That's a storefront sign up next to the Eden Center, my favorite spot for Asian food in the DC area (you must visit if you haven't already been; often the best places are in the hidden corridors inside). It is, unfortunately, likely to be bad news.
No, and Hossain and Morgan explain their tests:
In this paper, we offer new evidence regarding the economic importance of QWERTY type outcomes. We use laboratory experiments to study platform competition. Experiments have several advantages in studying platform competition: the identity of the inferior platform is clearly defined; the degree to which a platform has a “head start” is controlled; and the “life cycle” of platform competition is reproducible. So far as we are aware, we are the first to study QWERTY in the lab.
We can easily summarize our results: Somehow, the market always manages to solve the QWERTY problem. In sixty iterations of dynamic platform competition, our subjects never got stuck on the inferior platform–even when it enjoyed a substantial first-mover advantage. The remainder of the paper describes in detail the experiments and the results.
This is another theory which probably should be laid to rest. I do think it can explain being stuck in an inefficient language (switching is then truly difficult), but traditional economic examples are hard to come by.
Linda Bilmes presented an interesting paper (not online) at the AEAs looking at the fiscal stimulus in light of Katrina, Iraq and the Big Dig. Here are some key grafs:
A good play to start looking for lessons is by analyzing the three biggest recent examples of heavy government spending on infrastructure: the Iraqi reconstruction effort, Hurricane Katrina reconstruction, and the Big Dig artery construction in Boston. Let me start by pointing out that all of these were plagued by a number of serious problems.
Iraqi reconstruction: [T]he Special Inspector General for Reconstruction, Stuart Bowen,…has found that the effort has been riddled with cost overruns, project delays, fraud, failed projects and wasteful expenditures…even though the first tranche of $19 billion in Iraqi reconstruction money became available in October 2003, the Defense Department did not issue the first requests for proposals for this money until 10 months later…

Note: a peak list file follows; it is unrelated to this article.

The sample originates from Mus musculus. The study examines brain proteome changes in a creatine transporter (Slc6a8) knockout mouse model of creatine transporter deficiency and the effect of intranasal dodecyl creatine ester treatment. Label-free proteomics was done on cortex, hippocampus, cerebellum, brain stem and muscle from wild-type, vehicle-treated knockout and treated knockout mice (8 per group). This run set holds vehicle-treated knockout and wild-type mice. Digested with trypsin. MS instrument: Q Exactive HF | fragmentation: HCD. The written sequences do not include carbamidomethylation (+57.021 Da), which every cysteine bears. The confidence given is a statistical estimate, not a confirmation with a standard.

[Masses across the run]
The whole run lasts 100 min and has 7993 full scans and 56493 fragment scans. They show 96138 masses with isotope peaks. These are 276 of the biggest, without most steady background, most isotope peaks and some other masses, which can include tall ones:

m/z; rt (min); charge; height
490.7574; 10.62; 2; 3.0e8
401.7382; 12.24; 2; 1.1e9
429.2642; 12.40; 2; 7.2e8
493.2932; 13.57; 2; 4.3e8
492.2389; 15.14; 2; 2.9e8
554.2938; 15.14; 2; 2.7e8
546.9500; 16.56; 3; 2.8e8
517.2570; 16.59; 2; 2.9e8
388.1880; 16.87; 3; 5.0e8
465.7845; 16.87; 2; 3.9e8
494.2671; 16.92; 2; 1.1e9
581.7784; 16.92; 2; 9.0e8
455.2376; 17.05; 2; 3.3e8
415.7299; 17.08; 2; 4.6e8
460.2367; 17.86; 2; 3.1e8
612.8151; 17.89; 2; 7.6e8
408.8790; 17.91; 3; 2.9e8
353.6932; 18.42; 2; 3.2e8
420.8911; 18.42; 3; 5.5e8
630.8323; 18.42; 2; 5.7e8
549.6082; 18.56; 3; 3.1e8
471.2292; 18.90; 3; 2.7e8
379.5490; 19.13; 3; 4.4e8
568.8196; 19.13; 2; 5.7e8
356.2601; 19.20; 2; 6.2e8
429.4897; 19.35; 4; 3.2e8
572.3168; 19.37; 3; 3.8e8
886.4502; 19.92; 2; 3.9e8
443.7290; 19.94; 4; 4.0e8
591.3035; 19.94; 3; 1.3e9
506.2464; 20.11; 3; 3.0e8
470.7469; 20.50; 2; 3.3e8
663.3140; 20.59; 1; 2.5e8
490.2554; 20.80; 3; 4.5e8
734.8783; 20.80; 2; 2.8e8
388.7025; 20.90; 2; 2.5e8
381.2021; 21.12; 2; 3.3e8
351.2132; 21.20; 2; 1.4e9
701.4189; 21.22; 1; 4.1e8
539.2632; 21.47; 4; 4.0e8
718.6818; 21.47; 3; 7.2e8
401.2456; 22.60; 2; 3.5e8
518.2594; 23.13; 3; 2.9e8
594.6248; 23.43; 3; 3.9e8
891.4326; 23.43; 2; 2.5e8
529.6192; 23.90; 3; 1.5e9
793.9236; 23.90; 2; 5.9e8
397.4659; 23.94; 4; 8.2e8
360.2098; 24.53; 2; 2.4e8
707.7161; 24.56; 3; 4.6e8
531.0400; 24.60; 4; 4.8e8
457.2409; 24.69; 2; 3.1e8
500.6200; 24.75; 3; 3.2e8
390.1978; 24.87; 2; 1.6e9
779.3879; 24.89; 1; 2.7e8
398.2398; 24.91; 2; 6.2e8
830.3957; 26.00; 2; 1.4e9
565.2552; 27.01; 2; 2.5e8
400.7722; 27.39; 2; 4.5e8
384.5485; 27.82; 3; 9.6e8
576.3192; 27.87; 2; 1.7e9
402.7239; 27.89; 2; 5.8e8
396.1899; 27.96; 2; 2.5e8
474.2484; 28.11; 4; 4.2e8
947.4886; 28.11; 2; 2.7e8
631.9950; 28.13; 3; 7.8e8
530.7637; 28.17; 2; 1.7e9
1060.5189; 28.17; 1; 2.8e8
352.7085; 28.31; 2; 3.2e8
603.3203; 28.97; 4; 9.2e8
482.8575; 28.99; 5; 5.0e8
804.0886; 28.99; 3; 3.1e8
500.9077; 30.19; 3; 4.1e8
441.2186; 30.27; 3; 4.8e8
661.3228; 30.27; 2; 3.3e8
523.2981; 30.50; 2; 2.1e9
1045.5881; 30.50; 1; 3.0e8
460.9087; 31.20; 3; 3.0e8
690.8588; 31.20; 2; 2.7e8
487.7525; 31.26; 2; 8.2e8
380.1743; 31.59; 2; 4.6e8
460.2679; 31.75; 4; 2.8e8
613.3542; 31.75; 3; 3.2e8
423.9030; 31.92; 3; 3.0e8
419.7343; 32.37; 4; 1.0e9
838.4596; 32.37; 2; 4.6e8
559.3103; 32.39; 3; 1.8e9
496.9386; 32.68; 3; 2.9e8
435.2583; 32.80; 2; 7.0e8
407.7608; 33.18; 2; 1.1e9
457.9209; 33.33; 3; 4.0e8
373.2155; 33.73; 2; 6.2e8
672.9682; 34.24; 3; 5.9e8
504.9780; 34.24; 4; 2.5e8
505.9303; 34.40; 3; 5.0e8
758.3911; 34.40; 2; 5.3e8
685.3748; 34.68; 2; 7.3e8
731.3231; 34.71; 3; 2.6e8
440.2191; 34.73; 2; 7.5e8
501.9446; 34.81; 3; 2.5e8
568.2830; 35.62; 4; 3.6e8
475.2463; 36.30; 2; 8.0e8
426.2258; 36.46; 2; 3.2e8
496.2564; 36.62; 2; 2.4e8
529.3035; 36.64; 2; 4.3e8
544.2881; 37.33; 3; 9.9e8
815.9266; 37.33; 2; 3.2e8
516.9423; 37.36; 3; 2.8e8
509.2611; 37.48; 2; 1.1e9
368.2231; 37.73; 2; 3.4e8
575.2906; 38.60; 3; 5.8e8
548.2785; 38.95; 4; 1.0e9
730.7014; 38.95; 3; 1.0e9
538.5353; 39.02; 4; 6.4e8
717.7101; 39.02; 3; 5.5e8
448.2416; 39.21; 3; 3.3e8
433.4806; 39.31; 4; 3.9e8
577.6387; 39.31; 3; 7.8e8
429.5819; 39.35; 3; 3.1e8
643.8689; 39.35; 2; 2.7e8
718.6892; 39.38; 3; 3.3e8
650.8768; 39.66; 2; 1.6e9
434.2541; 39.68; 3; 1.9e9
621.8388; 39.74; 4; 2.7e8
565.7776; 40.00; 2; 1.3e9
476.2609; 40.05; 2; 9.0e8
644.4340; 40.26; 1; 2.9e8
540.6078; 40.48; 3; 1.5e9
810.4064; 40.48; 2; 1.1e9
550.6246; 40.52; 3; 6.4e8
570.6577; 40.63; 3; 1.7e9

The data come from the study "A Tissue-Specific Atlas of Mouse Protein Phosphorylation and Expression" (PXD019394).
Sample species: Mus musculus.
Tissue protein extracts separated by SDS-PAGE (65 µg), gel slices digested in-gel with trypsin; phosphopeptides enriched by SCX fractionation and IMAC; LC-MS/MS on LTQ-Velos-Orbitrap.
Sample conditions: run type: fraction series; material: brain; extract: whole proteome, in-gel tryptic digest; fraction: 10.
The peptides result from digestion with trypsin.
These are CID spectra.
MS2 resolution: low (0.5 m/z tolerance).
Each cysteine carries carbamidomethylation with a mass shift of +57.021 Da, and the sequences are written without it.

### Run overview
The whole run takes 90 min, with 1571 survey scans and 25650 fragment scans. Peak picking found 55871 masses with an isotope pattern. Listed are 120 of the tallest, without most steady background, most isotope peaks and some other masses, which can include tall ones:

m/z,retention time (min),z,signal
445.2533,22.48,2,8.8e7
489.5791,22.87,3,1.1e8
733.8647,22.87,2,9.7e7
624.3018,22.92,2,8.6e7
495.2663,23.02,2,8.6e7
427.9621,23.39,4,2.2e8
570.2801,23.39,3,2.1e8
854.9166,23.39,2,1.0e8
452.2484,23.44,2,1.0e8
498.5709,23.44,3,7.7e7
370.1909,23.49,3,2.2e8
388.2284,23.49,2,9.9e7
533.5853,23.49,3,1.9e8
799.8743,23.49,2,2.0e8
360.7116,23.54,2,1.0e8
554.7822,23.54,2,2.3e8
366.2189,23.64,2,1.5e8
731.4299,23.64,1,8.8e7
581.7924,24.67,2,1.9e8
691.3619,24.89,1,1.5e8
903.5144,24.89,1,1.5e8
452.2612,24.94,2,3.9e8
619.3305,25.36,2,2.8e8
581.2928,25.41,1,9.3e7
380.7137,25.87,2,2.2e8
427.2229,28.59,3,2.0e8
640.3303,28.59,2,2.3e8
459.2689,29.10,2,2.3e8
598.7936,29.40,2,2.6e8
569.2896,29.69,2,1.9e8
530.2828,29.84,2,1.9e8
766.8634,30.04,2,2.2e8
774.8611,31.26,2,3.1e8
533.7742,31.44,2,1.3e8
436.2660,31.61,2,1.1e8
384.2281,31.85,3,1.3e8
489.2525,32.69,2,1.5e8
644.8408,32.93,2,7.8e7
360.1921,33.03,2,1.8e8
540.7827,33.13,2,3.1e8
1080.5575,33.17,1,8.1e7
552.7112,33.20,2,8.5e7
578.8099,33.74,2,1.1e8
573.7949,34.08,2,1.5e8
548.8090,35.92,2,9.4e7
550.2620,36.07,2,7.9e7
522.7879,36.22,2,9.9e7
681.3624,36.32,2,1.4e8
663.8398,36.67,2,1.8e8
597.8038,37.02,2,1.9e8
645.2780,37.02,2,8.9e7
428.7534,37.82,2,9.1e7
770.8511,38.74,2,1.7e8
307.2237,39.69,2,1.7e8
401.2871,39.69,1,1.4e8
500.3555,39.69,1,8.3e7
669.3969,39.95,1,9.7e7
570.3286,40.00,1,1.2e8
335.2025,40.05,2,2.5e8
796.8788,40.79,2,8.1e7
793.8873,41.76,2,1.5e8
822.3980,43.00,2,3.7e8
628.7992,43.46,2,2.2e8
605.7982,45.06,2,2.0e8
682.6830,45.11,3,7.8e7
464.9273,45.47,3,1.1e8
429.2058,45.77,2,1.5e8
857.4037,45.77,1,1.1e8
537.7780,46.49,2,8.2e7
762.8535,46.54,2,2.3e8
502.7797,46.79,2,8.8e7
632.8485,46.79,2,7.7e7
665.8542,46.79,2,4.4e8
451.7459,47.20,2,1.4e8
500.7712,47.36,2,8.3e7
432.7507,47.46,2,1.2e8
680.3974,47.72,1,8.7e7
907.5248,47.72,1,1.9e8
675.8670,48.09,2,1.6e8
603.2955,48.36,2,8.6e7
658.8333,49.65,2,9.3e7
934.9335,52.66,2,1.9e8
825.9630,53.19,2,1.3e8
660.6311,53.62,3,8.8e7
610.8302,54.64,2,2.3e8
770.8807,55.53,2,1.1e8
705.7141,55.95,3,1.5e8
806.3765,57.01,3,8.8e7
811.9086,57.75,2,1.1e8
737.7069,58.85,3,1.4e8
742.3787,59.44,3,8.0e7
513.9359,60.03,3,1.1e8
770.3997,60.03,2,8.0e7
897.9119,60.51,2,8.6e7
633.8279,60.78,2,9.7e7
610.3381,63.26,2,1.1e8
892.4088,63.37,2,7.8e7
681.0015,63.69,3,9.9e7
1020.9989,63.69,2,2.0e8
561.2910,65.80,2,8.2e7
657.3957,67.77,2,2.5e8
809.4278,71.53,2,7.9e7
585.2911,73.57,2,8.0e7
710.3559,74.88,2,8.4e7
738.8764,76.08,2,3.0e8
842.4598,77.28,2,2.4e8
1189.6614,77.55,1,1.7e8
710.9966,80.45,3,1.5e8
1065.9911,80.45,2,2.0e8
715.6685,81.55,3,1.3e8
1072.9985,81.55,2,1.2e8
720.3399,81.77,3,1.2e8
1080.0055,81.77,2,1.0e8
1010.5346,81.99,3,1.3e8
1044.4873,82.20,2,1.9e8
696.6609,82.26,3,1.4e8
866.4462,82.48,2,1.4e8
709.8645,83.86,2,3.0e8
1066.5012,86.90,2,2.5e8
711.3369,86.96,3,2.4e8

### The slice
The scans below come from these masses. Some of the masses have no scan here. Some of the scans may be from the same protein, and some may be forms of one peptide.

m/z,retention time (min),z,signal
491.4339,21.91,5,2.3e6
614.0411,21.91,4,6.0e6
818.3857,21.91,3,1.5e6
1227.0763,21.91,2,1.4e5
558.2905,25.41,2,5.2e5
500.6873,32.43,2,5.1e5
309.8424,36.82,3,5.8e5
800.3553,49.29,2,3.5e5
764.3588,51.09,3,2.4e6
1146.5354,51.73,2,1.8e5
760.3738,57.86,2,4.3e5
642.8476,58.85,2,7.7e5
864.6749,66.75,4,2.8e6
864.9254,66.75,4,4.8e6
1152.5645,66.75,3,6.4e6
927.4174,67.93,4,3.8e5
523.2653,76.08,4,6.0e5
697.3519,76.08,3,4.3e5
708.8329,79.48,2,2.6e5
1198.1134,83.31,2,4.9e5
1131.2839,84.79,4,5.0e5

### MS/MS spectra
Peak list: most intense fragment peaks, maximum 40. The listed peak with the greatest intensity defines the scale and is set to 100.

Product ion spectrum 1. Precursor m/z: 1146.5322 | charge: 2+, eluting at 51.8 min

Hurricane Katrina: …the US has appropriated, over $100 billion in short and long term reconstruction grants, loan subsidies [etc]…GAO found that FEMA made over $1 billion–or 16% of the total in this particular category–in fraudulent payments…items like professional football tickets and Caribbean vacations.
The Big Dig: …the largest single infrastructure project in the US…many lessons on how not to run a project…officially launched in 1982, but it did not break ground until 1991, due to environmental impact statements, technical difficulties and jurisdictional squabbles…not "completed" until 2007.
Bilmes is the co-author with Joseph Stiglitz of The Three Trillion Dollar War.
Paul Krugman has some questions:
institutions that want to “get bad assets off their balance sheets” can
do that any time they like, by writing those assets down to zero – or
by selling them at whatever price they can. If we create a new
institution to take over those assets, the $700 billion question is, at what price? And I still haven’t seen anything that explains how the price will be determined.
I suspect, though I’m not certain, that policymakers are once more
coming around to the view that mortgage-backed securities are being
systematically underpriced. But do we really know this? And how are we
going to ensure that this doesn’t end up being a huge giveaway to
Here is more detail on various plans. I see it so: If the assets are undervalued by the market, buying them up is an OK deal. Presumably the price would be determined by a reverse auction, with hard-to-track asset heterogeneity introducing some arbitrariness into the resulting prices. If these assets are not undervalued by the market, and indeed they really are worth so little, our government wishes to find a not-fully-transparent way to give financial firms greater value, also known as "huge giveaway."
Right now it seems to boil down to the original TARP idea or nationalization, take your pick. You are more likely to favor nationalization if you think that governments can run things well, if you feel there is justice in government having "upside" on the deal, and if you are keen to spend the TARP money on other programs instead.